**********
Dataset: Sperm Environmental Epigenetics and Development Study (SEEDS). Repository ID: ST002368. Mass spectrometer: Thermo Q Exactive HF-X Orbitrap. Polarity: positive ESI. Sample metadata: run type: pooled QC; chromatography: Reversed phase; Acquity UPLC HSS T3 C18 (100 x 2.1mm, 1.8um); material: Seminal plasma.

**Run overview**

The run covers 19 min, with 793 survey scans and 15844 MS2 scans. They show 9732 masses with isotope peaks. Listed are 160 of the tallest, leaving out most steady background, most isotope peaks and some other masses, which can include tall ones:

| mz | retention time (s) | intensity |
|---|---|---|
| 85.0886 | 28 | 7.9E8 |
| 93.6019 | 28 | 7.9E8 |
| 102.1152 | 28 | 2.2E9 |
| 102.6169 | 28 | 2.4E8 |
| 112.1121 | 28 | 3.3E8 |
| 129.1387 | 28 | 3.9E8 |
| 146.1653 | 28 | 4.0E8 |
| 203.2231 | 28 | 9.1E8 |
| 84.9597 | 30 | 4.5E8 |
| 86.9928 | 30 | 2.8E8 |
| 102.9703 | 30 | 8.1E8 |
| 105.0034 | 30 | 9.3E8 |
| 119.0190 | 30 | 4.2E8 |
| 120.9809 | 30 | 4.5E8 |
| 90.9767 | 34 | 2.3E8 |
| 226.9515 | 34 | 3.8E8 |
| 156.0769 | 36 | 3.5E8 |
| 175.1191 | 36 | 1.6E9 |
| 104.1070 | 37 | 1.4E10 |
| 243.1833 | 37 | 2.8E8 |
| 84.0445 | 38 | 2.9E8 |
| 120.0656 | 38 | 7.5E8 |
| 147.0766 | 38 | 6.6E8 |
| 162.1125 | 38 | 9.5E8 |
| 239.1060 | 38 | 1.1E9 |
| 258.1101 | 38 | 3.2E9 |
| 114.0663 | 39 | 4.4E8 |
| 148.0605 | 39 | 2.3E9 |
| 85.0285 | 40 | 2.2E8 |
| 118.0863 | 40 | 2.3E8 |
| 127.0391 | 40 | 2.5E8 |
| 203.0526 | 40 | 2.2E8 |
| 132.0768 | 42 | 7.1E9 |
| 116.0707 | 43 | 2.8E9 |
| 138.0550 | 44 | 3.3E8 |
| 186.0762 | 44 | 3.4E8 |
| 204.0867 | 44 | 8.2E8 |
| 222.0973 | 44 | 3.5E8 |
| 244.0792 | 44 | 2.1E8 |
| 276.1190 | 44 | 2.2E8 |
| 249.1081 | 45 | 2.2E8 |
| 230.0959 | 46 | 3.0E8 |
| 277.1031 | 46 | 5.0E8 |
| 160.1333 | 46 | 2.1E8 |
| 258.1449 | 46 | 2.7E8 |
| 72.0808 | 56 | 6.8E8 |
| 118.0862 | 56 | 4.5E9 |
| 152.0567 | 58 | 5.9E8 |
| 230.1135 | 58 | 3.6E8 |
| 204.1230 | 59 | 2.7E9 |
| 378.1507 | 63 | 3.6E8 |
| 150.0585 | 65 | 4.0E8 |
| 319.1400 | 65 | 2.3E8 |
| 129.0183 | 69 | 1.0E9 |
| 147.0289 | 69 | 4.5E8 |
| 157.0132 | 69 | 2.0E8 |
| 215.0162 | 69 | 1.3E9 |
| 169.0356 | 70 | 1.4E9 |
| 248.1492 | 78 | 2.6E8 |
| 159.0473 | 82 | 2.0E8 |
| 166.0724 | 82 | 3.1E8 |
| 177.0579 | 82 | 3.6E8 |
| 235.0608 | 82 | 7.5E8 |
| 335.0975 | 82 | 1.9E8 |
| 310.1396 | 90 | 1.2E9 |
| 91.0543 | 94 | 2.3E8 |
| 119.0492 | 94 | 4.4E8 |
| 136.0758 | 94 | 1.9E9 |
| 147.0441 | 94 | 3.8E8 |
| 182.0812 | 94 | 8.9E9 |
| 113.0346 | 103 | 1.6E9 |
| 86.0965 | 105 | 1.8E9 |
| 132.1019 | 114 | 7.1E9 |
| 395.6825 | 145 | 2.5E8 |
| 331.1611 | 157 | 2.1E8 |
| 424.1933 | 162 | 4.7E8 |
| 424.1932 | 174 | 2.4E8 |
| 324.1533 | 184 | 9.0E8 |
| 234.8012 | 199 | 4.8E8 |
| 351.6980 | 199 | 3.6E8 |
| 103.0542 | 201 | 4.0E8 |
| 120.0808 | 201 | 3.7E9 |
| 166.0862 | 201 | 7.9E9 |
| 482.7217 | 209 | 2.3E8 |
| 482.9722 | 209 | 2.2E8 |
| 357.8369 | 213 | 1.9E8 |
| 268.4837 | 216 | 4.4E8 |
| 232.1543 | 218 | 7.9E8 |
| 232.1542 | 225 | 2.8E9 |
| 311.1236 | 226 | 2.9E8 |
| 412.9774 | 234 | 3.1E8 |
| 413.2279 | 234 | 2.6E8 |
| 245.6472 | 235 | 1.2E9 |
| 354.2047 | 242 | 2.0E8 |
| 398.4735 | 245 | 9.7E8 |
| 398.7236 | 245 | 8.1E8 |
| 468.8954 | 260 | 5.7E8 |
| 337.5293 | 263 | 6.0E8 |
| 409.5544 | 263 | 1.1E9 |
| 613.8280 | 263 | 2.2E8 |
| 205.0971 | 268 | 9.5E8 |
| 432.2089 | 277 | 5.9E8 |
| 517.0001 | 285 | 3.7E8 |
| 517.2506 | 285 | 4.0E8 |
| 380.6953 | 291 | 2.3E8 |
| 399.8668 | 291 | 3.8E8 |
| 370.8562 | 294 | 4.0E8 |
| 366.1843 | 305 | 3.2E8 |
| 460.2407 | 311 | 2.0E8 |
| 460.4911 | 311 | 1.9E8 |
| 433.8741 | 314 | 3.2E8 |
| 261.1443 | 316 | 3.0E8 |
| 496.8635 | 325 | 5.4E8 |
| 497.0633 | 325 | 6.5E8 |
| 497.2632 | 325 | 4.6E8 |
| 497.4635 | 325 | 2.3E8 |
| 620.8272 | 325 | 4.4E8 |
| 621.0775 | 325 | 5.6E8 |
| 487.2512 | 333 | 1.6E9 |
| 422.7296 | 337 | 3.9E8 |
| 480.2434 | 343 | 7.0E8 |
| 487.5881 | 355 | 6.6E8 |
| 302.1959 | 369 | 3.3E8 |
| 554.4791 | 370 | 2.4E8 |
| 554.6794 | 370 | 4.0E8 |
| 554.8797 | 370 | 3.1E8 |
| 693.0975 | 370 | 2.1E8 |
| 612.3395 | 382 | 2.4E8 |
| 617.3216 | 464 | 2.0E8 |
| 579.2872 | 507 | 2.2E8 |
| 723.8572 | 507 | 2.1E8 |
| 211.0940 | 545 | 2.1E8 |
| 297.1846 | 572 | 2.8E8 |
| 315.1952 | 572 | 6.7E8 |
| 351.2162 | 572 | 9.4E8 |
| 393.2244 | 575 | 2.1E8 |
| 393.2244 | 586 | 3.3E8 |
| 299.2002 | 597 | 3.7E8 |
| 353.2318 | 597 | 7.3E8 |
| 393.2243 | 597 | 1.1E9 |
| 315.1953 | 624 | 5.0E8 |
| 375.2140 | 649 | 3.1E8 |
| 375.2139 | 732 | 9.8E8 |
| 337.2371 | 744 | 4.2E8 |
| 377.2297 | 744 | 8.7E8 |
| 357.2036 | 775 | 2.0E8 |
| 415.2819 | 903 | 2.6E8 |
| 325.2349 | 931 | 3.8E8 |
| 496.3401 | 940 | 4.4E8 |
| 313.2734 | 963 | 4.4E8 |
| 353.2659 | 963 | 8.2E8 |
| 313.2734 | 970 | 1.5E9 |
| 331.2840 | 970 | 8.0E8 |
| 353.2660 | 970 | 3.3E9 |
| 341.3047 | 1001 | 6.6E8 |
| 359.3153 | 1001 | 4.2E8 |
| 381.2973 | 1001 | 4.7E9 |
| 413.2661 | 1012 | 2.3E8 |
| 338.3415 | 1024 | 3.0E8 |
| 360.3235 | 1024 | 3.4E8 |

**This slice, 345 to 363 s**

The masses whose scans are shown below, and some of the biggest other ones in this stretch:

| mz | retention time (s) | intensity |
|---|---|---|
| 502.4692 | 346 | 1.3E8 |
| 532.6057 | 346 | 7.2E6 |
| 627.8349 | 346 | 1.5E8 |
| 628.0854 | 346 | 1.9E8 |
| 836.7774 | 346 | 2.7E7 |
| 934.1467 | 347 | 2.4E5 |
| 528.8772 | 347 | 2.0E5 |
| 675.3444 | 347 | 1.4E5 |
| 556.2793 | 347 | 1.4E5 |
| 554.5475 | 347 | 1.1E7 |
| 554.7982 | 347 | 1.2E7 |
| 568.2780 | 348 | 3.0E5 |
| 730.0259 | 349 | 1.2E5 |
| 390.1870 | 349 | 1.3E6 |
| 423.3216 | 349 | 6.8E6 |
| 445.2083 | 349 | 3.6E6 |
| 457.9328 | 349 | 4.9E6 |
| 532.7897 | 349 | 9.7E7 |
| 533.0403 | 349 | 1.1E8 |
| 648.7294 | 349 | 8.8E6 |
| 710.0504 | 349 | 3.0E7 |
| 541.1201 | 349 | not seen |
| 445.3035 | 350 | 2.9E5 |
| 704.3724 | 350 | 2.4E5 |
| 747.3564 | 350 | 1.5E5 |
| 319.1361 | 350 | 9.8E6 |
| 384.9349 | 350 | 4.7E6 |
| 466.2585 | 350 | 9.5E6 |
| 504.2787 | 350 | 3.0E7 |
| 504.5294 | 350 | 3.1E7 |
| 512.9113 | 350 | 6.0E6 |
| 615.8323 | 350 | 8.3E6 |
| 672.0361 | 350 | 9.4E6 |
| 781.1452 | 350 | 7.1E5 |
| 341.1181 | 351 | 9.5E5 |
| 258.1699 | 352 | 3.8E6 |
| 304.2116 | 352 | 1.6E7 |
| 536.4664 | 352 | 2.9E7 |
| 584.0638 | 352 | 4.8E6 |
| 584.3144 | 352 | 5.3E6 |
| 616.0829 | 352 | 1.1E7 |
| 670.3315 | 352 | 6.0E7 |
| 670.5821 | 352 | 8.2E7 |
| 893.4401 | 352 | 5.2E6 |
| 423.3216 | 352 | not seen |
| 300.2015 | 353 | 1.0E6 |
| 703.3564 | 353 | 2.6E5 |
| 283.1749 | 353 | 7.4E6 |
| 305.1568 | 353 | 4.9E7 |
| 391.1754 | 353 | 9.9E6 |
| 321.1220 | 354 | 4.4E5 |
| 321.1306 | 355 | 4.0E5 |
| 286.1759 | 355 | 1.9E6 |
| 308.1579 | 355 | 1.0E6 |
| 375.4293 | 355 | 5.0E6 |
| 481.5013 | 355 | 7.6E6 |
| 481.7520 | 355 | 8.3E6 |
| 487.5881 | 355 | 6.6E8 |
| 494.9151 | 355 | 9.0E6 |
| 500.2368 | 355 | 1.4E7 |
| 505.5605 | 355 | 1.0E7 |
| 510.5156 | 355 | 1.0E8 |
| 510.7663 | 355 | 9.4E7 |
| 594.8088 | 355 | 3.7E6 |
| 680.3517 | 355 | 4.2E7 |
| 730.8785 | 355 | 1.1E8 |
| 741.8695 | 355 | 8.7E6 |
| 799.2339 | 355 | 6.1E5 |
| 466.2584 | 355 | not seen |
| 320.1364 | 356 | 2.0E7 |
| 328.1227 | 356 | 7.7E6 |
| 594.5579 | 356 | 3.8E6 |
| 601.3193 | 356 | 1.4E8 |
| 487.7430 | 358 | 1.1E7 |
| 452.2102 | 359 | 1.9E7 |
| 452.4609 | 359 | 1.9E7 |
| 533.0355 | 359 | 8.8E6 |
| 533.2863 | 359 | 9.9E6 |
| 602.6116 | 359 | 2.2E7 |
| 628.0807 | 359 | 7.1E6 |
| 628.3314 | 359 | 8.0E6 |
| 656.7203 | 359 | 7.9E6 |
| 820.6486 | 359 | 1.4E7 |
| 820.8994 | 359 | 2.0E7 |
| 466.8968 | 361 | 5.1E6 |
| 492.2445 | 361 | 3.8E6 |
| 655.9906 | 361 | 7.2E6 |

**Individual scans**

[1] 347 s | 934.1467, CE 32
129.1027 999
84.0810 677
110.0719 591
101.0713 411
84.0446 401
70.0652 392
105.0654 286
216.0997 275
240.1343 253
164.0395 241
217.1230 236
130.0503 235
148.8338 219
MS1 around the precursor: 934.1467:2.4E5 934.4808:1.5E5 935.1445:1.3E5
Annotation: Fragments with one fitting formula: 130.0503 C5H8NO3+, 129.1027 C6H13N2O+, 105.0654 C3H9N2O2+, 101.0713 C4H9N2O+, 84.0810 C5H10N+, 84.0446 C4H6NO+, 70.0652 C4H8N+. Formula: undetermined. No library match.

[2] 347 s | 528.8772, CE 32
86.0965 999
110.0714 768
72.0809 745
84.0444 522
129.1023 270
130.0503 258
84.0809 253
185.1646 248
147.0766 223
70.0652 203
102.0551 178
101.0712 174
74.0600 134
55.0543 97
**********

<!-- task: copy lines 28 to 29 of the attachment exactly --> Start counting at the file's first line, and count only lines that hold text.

| 147.0766 | 38 | 6.6E8 |
| 162.1125 | 38 | 9.5E8 |